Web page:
News National Manus Island closure a work in progress: PNG

Manus Island closure a work in progress: PNG

png manus island closure
James Marape with PM Scott Morrison in Canberra on Monday. Photo: AAP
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Papua New Guinea wants a timetable to end asylum seeker processing and get all those involved off Manus Island.

Its leader James Marape used a joint media conference alongside Prime Minister Scott Morrison to call for a “mutually workable” timetable on wrapping up Australia’s offshore processing regime.

“We need to establish a schedule and timetable towards full closure of the entire asylum process,” Mr Marape said in Canberra on Monday.

“Both governments will both work in bringing this to a conclusion which is mutually beneficial.”

Mr Morrison said enormous progress had been made in the talks on Monday.

“We’re just going to continue to work through the issue pragmatically as we have,” he said.

Mr Marape said the refugees should be resettled and those asylum seekers who had not been found to be refugees should leave PNG and return to their home countries or elsewhere.

Mr Morrison said those people “shouldn’t be in Papua New Guinea, Australia, or anywhere else”.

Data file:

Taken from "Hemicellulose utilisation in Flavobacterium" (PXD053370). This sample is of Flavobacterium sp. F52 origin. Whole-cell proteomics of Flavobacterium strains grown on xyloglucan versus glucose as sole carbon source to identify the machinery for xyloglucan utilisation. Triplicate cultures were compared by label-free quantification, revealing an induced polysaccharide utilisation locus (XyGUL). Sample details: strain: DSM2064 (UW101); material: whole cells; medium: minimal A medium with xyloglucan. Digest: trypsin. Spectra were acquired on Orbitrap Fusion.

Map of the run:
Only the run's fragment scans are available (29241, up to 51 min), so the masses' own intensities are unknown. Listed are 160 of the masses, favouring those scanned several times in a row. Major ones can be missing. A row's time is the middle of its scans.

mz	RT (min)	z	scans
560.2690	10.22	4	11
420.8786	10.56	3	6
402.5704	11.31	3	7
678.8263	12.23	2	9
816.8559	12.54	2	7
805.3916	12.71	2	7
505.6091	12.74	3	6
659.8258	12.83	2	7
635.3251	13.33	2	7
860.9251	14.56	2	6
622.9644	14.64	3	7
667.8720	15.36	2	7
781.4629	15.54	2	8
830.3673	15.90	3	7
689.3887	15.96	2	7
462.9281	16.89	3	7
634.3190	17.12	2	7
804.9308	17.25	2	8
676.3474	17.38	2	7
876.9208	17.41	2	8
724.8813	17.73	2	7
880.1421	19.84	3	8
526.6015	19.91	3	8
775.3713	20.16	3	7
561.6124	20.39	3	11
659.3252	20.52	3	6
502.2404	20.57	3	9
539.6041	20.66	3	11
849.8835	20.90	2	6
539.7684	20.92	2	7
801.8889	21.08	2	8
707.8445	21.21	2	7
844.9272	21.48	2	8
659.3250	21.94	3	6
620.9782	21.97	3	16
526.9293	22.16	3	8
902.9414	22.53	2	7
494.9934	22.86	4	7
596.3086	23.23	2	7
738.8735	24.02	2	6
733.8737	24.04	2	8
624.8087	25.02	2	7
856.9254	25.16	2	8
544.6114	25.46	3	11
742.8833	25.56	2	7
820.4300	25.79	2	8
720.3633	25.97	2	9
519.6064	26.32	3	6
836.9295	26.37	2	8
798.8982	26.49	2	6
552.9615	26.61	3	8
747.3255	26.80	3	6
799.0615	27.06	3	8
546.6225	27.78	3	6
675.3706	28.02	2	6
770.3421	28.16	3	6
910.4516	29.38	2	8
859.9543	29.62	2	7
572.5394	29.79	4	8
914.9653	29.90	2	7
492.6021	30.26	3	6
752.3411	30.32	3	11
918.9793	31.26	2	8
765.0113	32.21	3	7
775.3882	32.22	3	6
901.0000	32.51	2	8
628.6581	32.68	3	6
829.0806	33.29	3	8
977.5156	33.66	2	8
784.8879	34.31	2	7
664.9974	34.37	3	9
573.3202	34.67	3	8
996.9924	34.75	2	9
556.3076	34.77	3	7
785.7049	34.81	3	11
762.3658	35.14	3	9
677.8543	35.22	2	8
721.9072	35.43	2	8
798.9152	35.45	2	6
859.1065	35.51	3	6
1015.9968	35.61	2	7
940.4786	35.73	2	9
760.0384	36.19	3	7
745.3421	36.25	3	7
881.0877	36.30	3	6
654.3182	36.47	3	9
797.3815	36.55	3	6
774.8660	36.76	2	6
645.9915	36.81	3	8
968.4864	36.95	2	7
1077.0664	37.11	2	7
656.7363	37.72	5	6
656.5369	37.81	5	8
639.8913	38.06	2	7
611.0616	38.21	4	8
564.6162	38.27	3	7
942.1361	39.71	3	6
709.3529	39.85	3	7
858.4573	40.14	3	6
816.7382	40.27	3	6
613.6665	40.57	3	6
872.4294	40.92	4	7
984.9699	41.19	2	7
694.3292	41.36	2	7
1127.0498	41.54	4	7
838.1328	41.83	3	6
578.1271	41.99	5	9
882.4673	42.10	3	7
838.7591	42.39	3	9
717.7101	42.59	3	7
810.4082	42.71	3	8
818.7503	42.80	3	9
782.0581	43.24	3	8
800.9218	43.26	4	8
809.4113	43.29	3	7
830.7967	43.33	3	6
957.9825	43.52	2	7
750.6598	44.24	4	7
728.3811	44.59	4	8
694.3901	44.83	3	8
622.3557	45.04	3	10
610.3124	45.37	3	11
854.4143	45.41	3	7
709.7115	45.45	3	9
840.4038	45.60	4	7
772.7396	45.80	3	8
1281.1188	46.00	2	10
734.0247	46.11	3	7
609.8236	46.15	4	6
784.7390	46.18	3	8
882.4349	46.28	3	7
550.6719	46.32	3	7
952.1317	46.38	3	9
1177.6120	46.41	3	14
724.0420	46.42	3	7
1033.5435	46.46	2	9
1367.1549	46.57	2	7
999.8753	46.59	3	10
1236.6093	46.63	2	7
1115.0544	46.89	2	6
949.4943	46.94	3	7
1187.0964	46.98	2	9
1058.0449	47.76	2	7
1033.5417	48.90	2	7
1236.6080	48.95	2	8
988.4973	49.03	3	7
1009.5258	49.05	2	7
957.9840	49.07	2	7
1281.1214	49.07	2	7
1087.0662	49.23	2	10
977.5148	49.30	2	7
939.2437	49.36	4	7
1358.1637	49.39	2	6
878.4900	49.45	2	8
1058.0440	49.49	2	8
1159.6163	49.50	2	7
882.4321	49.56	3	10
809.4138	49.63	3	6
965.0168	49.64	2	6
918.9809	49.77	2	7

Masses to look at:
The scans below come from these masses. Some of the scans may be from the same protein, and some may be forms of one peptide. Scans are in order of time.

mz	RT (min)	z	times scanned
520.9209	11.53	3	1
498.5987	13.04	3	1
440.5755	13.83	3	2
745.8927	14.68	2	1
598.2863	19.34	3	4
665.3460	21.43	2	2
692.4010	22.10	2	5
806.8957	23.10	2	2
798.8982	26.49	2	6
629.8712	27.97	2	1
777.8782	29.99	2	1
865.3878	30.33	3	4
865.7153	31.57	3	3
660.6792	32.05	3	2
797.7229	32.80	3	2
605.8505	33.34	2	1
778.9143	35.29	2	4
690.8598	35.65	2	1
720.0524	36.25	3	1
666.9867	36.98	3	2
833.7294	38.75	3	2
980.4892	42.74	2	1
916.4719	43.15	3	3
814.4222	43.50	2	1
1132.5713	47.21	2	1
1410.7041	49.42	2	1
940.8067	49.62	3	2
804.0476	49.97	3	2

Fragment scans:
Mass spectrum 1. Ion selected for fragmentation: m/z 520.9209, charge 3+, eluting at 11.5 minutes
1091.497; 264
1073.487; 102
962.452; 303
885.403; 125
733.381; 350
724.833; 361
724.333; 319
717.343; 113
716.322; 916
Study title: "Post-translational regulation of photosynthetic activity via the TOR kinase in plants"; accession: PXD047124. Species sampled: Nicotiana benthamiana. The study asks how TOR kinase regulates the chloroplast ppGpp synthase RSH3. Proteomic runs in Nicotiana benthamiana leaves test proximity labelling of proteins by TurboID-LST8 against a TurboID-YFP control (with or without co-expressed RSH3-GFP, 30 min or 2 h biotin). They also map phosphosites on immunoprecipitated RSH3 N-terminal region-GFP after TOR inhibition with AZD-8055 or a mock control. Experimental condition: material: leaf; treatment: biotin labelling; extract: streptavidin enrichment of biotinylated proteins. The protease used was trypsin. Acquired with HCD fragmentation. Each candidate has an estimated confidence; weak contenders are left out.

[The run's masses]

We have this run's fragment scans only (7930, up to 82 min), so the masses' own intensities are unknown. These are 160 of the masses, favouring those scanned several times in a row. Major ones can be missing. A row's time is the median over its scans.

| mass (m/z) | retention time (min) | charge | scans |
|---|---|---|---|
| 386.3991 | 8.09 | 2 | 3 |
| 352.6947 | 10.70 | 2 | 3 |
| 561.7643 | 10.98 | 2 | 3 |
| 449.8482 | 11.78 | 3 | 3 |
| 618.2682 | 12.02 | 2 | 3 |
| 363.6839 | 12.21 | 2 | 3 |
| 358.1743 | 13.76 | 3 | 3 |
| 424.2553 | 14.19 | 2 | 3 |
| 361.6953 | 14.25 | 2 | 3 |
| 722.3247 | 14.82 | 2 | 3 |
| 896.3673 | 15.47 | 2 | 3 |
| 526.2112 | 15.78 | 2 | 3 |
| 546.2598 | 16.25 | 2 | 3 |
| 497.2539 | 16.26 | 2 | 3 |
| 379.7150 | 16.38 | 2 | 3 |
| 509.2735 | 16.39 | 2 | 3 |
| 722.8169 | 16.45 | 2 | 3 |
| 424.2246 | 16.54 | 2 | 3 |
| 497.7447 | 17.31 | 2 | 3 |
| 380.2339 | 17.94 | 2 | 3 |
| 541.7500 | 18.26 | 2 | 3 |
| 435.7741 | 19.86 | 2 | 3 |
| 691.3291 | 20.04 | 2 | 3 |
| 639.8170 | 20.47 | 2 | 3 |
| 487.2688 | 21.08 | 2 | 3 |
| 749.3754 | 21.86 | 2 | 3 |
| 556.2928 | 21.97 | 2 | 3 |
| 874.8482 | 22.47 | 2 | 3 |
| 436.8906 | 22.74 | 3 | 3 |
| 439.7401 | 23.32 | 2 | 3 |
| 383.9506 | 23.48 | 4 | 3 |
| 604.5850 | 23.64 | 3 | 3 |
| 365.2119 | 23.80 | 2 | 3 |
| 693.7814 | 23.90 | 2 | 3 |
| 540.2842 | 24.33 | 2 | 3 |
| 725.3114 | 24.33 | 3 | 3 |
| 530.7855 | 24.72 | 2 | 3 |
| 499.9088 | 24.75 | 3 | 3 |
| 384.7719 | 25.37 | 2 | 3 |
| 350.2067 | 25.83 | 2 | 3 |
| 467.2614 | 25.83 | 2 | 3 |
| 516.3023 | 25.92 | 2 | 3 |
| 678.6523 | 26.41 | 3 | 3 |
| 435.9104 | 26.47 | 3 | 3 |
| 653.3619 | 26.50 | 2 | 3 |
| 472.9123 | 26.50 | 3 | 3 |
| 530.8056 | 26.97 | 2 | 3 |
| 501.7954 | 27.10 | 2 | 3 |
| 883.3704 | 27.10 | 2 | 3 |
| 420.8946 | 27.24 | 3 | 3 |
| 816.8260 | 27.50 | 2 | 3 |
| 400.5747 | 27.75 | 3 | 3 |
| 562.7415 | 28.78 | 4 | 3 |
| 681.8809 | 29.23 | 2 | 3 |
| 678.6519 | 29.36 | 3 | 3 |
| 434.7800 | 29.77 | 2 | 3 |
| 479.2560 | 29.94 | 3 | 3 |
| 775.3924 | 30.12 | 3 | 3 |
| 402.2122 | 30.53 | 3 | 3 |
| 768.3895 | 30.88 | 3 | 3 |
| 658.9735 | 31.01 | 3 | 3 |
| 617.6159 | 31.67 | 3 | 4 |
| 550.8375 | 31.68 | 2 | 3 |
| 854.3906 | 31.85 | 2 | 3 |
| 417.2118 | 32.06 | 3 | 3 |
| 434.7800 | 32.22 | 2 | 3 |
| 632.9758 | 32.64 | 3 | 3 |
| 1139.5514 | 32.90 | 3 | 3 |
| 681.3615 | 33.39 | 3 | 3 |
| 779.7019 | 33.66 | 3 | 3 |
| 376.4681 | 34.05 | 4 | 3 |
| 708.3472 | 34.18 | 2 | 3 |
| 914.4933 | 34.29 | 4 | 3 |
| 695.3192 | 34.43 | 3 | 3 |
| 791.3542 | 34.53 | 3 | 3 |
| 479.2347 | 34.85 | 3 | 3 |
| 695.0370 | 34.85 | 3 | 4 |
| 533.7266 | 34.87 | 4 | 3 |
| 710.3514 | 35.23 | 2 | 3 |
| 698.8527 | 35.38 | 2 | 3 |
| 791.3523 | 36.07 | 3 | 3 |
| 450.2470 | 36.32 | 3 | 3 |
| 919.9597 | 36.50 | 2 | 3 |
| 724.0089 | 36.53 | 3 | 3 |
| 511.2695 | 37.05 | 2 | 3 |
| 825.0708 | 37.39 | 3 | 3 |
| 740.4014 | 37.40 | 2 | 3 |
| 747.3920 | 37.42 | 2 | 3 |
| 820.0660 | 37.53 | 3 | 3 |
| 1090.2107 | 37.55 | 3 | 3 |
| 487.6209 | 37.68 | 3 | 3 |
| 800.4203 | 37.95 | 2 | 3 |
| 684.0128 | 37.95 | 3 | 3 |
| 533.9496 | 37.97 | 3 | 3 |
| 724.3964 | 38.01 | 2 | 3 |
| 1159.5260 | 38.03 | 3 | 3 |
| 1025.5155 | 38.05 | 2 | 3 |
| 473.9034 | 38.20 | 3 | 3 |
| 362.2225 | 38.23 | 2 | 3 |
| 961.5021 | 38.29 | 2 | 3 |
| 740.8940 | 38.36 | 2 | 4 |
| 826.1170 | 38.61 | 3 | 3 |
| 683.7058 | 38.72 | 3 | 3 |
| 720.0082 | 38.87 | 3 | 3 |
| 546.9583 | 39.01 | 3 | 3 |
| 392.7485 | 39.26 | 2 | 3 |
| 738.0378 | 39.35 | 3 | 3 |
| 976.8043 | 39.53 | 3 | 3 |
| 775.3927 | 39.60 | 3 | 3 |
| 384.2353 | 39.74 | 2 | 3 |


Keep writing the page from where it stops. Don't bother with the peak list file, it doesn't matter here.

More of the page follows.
However, the PNG Prime Minister shied away from the suggestion his country could take up New Zealand’s offer to resettle 150 refugees a year, independently of Australia.

The Morrison government has refused to take up that offer for fear it would be marketed by people smugglers as a backdoor entry.

Manus Island governor Charlie Benjamin said PNG appreciated the New Zealand offer but respected its relationship with Australia.

“If Australia would agree to that then we have no problem. But, you know, being neighbours, Australia’s view is also important to all of us,” he told reporters in Canberra.

“My view is for them to go to a country as soon as possible … but it’s really Australia [that] has to step up and take those hard yards.”

But he didn’t see moving people from Manus Island to Nauru, where Australia also has immigration facilities, as a solution, saying that would essentially be the same as staying put.

Mr Benjamin said there had been social problems with the asylum seekers in the small community, and some of the men had fathered children to local women

“That is the problem that we now have and I don’t know how we can be able to solve that,” he said.